Media Coverage: A View from the Ground

Reporters become real friendly, real fast in Iraq. You have a lot of shared experiences -- from poor telecommunications to suspicious Iraqi officials to exasperating editors back home.

So Bert and I hit it off right away. Bert is the pseudonym I've chosen for a reporter with a major British media outlet. I'm not using his real name because I have no desire to get him into trouble. Reporters will tell things to each other they would never say publicly. So I'm inviting you into a metaphorical bar where, after a few beers, reporters let it all hang out. Bert and I had agreed to share a cab for a ride out of Baghdad. We passed over the city's modern freeways, reminders of the country's pre-sanctions wealth.

I mentioned that Saddam Hussein was rebuilding the ruling Baath party headquarters, which had been destroyed by a U.S. missile attack.

"He has lots of money for that," I noted casually.

"You'd get along fine with my editors," said Bert jovially, in an accent stuck partway between Oxford and south London. "They love to hear about Iraqi corruption and bad allocation of resources."

Bert is a political moderate highly critical of Hussein's government, but feels pressured by his much more conservative editors. "Whenever I propose stories showing the impact of sanctions on ordinary Iraqis," he said, "the editors call it 'old news.'" But the editors never tire of reworking old stories about corruption and repression in Iraq. Bert has internalized his editors' preferences and generally files stories he knows they will like. The alternative is to write stories that will either never get published or come out buried in the back pages.

The problem goes beyond disputes between reporters and editors. Most journalists who get plum foreign assignments already accept the assumptions of empire. I didn't meet a single foreign reporter in Iraq who disagreed with the notion that the U.S. and Britain have the right to overthrow the Iraqi government by force. They disagreed only about timing, whether the action should be unilateral, and whether a long-term occupation is practical.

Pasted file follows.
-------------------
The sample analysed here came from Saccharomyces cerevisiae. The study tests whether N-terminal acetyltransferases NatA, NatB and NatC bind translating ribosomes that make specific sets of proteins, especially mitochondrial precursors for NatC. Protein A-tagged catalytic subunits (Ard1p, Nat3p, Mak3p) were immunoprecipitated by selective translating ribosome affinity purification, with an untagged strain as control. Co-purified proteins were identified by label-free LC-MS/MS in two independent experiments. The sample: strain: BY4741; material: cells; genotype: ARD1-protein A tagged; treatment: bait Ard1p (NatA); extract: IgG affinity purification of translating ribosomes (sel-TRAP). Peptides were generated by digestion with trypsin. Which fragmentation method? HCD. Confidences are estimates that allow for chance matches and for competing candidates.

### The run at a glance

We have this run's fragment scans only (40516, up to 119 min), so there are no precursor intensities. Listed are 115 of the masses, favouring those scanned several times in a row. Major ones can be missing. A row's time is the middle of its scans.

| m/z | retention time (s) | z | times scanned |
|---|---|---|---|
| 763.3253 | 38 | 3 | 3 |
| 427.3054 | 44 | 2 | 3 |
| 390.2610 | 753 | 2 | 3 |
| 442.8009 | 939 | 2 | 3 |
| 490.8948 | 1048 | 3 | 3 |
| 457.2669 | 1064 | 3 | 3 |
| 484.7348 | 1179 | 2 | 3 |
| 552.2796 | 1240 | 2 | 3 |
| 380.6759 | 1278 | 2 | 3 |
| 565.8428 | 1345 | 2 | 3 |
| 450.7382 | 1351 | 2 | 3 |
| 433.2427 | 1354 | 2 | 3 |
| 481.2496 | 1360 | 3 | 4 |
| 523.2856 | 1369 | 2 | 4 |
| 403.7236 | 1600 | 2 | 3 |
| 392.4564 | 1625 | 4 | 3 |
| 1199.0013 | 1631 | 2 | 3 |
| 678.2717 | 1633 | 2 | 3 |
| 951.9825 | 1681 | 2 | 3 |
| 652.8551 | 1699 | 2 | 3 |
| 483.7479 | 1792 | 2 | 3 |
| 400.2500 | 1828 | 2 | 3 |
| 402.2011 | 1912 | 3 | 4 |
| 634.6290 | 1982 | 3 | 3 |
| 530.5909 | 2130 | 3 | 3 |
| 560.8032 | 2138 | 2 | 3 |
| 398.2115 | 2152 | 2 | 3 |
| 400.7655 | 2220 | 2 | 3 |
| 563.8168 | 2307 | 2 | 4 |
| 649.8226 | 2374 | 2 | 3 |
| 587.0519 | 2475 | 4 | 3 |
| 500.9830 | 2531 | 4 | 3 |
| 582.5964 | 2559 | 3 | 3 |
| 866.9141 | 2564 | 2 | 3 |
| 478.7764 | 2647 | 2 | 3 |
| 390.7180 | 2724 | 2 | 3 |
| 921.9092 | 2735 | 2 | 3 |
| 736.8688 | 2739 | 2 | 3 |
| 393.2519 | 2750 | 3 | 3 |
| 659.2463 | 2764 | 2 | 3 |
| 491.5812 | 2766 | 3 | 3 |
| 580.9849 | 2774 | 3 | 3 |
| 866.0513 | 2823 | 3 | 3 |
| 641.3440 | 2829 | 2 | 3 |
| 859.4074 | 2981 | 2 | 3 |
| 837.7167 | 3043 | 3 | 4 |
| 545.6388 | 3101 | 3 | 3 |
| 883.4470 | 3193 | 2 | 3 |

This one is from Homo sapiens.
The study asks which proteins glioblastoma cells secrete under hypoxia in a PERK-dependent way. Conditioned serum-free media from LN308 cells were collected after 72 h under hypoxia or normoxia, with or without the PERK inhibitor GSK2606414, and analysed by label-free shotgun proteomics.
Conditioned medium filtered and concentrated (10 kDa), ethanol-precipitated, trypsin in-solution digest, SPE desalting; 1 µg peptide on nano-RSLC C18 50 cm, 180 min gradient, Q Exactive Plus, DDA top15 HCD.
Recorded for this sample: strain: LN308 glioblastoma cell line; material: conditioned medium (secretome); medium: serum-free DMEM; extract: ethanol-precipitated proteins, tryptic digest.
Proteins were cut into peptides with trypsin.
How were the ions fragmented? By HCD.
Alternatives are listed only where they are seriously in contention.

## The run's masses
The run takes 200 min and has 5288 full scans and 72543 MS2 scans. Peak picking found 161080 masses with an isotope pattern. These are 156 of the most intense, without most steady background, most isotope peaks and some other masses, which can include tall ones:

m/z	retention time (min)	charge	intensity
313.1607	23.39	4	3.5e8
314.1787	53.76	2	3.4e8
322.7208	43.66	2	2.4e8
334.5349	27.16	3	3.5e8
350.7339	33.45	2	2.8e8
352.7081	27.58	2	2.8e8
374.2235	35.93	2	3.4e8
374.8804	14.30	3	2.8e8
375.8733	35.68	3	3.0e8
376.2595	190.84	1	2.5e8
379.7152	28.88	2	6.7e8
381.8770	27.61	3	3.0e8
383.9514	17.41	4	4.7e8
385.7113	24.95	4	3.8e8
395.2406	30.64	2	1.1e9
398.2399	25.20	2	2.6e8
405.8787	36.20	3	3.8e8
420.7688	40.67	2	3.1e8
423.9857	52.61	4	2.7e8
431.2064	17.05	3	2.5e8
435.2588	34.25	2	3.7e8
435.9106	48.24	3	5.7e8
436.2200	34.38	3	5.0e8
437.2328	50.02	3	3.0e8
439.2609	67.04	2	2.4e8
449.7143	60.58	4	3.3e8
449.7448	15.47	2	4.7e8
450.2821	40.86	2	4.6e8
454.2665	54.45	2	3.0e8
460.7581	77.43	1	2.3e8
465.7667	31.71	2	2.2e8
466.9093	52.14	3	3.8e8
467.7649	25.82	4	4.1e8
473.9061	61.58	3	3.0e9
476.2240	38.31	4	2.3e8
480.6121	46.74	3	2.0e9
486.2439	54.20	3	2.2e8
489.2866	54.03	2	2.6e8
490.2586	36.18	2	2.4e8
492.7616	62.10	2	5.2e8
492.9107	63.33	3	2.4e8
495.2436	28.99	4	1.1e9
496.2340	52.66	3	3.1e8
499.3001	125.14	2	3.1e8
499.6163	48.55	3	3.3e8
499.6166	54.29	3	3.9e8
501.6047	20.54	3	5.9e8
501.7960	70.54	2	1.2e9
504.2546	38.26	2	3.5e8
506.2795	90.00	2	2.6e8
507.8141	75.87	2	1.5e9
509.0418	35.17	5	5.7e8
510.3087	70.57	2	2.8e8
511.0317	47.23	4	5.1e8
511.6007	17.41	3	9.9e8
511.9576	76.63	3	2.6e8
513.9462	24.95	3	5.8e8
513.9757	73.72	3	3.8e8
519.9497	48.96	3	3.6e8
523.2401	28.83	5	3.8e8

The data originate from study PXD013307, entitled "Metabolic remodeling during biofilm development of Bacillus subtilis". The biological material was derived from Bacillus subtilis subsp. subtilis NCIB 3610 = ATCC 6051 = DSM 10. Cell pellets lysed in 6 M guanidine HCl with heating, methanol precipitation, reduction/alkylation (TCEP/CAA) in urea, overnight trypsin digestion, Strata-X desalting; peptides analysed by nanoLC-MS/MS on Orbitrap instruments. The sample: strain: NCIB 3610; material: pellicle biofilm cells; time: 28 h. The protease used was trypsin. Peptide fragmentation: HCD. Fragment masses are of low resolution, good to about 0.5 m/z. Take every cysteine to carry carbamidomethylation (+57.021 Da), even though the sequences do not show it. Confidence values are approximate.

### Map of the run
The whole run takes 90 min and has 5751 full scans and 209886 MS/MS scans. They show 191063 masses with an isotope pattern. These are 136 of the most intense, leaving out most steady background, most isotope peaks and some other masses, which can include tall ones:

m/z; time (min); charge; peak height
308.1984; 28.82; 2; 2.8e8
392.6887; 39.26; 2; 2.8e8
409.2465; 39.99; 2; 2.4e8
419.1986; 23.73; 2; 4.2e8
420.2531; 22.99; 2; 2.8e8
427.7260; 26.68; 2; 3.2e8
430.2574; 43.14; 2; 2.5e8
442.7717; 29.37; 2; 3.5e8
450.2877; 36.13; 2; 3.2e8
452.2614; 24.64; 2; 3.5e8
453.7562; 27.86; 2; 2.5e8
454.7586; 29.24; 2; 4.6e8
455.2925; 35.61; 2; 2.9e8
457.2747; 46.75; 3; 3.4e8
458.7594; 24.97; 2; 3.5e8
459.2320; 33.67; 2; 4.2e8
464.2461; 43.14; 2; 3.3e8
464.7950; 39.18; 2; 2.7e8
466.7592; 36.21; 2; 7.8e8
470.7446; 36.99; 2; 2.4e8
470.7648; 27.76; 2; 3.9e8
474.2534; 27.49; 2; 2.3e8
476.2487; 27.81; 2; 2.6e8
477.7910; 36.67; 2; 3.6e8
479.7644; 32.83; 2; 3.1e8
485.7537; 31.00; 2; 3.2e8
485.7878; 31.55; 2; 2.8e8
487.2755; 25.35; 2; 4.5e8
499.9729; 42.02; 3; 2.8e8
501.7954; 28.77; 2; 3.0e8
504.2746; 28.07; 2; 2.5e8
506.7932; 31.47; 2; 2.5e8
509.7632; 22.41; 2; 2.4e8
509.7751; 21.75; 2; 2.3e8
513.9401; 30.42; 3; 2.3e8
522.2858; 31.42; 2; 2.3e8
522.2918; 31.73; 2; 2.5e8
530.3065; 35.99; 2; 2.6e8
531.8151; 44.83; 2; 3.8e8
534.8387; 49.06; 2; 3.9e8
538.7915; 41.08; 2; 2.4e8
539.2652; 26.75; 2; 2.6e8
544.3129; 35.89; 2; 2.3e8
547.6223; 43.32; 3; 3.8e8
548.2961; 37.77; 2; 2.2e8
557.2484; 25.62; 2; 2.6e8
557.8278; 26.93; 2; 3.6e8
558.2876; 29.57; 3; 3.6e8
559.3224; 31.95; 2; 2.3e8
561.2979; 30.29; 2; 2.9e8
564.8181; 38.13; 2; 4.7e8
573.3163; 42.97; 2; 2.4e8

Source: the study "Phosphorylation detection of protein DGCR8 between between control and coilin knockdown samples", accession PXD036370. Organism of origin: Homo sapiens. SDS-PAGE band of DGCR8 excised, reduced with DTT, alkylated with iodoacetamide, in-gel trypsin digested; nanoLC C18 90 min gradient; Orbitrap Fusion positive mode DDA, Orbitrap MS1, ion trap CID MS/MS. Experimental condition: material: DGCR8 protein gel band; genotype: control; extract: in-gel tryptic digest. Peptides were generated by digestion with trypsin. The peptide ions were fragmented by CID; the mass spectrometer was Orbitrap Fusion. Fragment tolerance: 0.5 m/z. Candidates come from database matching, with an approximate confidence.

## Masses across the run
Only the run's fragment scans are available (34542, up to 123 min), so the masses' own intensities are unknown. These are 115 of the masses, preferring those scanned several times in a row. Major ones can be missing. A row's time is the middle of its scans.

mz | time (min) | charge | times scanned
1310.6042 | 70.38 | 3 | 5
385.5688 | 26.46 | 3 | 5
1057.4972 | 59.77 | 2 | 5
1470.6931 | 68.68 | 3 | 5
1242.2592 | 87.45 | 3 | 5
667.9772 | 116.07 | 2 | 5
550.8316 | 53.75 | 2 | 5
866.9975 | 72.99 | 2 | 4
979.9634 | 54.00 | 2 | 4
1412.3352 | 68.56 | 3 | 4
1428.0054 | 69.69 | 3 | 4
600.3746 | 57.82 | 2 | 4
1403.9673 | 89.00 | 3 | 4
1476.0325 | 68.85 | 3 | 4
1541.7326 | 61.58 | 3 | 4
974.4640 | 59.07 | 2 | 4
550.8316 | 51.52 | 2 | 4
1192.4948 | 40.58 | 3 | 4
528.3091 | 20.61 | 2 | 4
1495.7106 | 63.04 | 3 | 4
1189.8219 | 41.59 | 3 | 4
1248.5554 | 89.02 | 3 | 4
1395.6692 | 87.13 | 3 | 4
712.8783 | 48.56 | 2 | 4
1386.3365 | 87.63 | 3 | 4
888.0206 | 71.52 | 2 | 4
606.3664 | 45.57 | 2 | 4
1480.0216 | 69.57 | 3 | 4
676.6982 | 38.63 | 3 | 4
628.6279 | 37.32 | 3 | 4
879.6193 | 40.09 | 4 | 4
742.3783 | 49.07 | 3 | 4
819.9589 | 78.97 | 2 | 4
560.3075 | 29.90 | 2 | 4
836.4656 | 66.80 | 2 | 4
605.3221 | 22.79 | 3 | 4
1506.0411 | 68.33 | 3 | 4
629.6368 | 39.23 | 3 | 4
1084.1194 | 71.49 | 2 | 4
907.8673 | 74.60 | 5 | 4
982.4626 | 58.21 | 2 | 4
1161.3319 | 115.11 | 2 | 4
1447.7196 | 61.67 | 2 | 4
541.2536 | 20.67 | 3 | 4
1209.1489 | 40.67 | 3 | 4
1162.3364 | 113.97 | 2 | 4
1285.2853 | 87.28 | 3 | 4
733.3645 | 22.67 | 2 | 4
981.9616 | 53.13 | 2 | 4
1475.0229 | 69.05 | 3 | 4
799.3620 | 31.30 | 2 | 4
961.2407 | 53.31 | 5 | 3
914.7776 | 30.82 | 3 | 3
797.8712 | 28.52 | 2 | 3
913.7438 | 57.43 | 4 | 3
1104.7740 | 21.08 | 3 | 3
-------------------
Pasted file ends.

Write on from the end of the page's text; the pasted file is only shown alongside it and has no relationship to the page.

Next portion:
Most people in the world, and much of the media outside the U.S. and Britain, still believe in national sovereignty, the old-fashioned notion enshrined in the U.N. Charter. No country has the right to overthrow a foreign government or occupy a nation, even if that nation horribly represses its own citizens. If the U.S. can overthrow Hussein, what prevents Russia from occupying Georgia or other former Soviet republics and installing friendlier regimes? The permutations are endless.

Despite numerous speeches and briefing papers, the Bush administration never convincingly demonstrated that Iraq poses an immediate threat to its neighbors. Unlike 1991 when Iraq occupied Kuwait, not a single nearby country has said it fears invasion from Iraq. The U.S. would never take a resolution to attack Iraq before the U.N. General Assembly because it would lose overwhelmingly. It prefers backroom deals in the Security Council.

When I raise the issue of sovereignty in casual conversation with my fellow scribes, they look as if I've arrived from Mars. Of course the U.S. has the right to overthrow Saddam Hussein, they argue, because he has weapons of mass destruction and might be a future threat to other countries. The implicit assumption is that the U.S. -- as the world's sole superpower -- has the right to make this decision. The U.S. must take responsibility to remove unfriendly dictatorships and install friendly ones. The only question is whether sanctions or invasion are the most effective means to this end.